• Remote monitoring. Technology integration has significantly increased the capabilities of SOC operators. In addition to monitoring an airplane hangar, for instance, to prevent tampering with corporate aircraft, security personnel can interact with individuals on site. In some cases, SOCs have allowed the remote identification of intruders, who ultimately left the facility before causing damage. Other operators have witnessed medical emergencies and directed responders to provide assistance.
• Real-time intelligence. Some sophisticated organizations have built briefing rooms adjacent to the command centers. If a major incident affects a company or one of its operating regions, executive teams move to the briefing room, which duplicates many of the monitors and other equipment in the SOC.
In developing and supporting SOCs for client companies, we’ve seen some common misconceptions. Frequently, organizations tend to overestimate cost savings from reduction in security personnel, while underestimating the risk of information overload.
• Lower headcount, higher skill level. Beyond the expense of creating the SOC, these sophisticated centers require highly skilled operators with specialized training. Security departments are “doing more with less” in terms of personnel, but these positions command higher pay, better benefits and increased training. At some locations, for instance, operators complete between 80 and 120 hours of one-on-one training before they enter the SOC.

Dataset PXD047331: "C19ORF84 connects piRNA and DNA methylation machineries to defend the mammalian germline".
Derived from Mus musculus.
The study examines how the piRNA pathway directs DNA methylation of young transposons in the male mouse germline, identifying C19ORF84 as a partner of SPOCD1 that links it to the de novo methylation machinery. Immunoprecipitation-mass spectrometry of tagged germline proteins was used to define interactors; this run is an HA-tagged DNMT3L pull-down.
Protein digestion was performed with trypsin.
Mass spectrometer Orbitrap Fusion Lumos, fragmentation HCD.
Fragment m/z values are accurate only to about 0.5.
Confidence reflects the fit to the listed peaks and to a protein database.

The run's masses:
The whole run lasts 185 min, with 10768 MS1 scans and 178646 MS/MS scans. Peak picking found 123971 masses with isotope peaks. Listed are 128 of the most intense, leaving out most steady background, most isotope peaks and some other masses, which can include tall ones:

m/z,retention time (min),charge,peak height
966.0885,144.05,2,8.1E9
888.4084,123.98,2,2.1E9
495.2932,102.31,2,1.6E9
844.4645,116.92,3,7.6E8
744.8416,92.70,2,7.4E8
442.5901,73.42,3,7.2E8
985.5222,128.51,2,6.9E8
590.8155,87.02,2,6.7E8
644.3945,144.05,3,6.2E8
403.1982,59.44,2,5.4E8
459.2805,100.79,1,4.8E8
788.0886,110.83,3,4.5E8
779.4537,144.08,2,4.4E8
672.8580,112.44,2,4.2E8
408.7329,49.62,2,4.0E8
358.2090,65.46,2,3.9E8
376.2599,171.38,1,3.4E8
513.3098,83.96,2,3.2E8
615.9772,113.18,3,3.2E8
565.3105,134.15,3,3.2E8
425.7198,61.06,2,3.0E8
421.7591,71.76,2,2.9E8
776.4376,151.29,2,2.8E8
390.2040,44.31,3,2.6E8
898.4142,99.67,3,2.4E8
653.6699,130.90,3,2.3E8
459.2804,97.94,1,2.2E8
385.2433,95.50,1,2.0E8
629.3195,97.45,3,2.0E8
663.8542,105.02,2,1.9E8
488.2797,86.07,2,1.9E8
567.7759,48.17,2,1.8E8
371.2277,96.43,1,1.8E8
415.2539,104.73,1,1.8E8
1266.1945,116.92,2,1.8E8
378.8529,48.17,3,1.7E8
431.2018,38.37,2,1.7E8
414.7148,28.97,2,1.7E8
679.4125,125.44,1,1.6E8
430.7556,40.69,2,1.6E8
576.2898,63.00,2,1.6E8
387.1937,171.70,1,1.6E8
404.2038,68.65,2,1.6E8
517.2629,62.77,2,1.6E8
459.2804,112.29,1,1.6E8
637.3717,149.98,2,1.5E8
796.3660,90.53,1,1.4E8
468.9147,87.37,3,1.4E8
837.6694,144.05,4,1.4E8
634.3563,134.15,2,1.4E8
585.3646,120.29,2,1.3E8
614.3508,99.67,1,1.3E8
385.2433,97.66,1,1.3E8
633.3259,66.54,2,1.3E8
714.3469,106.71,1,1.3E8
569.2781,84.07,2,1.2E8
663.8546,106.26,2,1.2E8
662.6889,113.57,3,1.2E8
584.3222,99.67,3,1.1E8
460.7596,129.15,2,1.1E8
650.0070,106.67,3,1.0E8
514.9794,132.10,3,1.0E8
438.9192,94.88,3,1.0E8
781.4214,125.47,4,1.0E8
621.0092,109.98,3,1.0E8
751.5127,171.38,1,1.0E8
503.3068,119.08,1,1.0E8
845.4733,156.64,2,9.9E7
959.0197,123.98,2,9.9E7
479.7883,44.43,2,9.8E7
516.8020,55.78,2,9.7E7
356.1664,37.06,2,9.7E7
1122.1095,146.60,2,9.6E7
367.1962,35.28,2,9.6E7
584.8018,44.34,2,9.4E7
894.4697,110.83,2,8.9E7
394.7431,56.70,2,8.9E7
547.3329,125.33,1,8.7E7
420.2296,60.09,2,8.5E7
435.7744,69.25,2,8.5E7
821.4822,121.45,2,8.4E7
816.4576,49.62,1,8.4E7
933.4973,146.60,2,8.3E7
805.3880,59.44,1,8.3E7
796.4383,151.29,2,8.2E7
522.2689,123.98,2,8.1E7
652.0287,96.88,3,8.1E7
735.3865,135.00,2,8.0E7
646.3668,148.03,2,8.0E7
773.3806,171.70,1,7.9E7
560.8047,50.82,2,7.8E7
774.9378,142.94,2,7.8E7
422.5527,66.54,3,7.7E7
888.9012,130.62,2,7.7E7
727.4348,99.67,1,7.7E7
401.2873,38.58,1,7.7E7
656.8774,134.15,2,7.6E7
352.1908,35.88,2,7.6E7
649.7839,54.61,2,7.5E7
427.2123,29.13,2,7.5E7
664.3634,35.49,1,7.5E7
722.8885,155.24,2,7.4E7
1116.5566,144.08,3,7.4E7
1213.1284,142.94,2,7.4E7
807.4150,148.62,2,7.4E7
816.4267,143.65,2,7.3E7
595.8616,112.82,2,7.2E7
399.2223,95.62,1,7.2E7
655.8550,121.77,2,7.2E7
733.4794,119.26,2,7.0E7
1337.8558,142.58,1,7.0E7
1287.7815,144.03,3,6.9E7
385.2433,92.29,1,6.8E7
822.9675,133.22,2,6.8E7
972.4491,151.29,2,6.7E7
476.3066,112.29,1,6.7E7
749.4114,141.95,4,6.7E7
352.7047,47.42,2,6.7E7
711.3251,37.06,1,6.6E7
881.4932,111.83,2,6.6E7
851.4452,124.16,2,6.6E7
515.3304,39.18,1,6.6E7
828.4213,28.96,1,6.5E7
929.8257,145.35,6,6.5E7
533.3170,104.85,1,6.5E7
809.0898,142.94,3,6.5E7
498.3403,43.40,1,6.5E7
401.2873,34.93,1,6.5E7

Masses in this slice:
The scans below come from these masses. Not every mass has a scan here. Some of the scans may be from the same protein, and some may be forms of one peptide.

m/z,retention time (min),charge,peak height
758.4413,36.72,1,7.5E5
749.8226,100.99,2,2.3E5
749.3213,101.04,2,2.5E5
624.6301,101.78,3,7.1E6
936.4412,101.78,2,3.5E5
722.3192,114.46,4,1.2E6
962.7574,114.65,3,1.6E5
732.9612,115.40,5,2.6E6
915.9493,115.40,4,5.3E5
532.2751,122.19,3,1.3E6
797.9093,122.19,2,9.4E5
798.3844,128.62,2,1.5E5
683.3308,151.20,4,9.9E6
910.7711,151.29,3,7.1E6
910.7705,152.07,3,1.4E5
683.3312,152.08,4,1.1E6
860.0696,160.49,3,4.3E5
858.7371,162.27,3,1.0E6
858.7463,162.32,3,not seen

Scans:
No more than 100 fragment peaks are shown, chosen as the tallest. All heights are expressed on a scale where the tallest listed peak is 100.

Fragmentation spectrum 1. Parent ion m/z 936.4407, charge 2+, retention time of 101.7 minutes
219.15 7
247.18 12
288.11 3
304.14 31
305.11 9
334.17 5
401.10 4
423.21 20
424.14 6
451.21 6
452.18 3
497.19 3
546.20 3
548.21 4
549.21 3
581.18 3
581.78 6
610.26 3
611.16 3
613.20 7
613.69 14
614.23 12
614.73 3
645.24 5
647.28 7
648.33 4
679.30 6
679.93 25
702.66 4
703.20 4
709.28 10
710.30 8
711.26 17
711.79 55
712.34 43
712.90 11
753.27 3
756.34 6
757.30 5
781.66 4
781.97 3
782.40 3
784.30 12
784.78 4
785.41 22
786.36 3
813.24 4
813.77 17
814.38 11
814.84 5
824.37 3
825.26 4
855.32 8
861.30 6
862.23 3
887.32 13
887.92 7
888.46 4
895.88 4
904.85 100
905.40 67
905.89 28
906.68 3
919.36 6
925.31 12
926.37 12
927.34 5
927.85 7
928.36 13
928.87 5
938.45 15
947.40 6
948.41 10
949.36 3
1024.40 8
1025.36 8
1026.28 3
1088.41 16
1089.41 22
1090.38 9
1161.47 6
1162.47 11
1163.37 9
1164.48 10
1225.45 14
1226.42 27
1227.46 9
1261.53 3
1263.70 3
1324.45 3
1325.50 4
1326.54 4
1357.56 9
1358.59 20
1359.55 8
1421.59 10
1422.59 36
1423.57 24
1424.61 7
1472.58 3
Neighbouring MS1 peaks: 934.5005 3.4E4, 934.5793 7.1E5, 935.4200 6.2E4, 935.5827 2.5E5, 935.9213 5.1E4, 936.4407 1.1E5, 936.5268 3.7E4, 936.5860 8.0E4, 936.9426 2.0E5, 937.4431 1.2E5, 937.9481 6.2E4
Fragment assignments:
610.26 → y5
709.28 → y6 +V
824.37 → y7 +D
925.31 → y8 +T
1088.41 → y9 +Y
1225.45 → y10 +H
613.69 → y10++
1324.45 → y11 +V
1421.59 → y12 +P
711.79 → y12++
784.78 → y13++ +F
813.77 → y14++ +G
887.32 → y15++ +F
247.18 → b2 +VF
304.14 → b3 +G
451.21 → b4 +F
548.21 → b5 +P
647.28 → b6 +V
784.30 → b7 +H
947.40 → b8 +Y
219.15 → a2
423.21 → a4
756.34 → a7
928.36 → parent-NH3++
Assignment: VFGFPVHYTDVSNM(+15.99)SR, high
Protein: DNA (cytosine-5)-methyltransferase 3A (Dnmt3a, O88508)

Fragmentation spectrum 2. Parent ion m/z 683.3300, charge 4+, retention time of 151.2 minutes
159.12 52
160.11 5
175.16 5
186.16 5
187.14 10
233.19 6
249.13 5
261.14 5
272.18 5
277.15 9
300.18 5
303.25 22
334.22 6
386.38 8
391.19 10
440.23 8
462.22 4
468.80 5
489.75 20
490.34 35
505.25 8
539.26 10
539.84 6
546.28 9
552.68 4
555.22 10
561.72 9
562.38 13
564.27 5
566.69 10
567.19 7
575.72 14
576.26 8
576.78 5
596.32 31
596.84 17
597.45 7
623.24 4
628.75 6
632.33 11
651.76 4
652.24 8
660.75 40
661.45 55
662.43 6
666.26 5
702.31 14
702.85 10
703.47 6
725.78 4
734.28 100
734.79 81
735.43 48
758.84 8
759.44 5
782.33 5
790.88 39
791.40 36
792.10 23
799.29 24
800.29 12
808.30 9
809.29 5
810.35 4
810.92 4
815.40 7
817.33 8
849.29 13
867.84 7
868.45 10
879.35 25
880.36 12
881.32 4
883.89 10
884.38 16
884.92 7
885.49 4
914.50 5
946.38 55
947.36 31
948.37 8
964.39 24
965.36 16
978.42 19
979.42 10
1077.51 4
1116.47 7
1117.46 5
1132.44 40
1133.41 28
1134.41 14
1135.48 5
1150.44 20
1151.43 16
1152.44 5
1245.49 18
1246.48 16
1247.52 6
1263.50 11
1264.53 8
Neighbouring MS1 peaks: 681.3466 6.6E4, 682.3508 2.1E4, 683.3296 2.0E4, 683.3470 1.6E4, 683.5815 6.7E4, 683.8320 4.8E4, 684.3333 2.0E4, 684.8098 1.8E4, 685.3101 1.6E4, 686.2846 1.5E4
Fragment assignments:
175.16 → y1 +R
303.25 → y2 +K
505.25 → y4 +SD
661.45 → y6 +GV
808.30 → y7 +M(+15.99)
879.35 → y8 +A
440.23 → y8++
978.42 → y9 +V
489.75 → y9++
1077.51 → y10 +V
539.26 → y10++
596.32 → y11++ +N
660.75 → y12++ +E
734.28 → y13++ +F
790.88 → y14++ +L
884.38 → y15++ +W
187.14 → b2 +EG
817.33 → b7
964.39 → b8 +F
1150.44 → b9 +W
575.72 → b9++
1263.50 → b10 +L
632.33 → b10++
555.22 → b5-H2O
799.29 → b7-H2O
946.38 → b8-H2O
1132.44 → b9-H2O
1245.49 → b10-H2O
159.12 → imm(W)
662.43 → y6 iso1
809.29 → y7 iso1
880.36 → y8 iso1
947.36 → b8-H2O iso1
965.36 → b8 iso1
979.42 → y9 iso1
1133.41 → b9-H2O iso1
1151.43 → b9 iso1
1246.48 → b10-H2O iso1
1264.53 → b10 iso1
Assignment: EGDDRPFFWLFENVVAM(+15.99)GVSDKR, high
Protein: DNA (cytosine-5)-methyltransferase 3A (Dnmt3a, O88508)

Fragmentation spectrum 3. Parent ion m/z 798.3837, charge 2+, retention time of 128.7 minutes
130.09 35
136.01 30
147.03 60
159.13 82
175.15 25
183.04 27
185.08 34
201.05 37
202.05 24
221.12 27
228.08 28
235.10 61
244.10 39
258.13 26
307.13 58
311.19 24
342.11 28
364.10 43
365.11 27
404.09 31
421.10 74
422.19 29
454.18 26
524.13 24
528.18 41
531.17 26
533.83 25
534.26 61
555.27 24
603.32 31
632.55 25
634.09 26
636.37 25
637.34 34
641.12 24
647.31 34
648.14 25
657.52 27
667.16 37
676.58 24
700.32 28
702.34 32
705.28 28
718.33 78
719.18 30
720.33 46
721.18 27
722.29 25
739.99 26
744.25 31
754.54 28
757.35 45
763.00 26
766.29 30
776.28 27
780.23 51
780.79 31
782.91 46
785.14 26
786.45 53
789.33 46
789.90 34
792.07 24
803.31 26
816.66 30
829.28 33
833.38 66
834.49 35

• Less is more. Many organizations want to fill an entire wall with monitors, allowing command-center personnel to view more areas at once. However, operators can only absorb so much information. A more efficient practice is to support primary monitors with secondary monitors. If an incident occurs, the relevant images are transferred to the primary screens.
Thinking of creating a SOC at your organization? Sunstates Security can help you optimize a control center from a security perspective, in addition to arranging tours of active SOCs. Call us at 866-710-2019 or email us.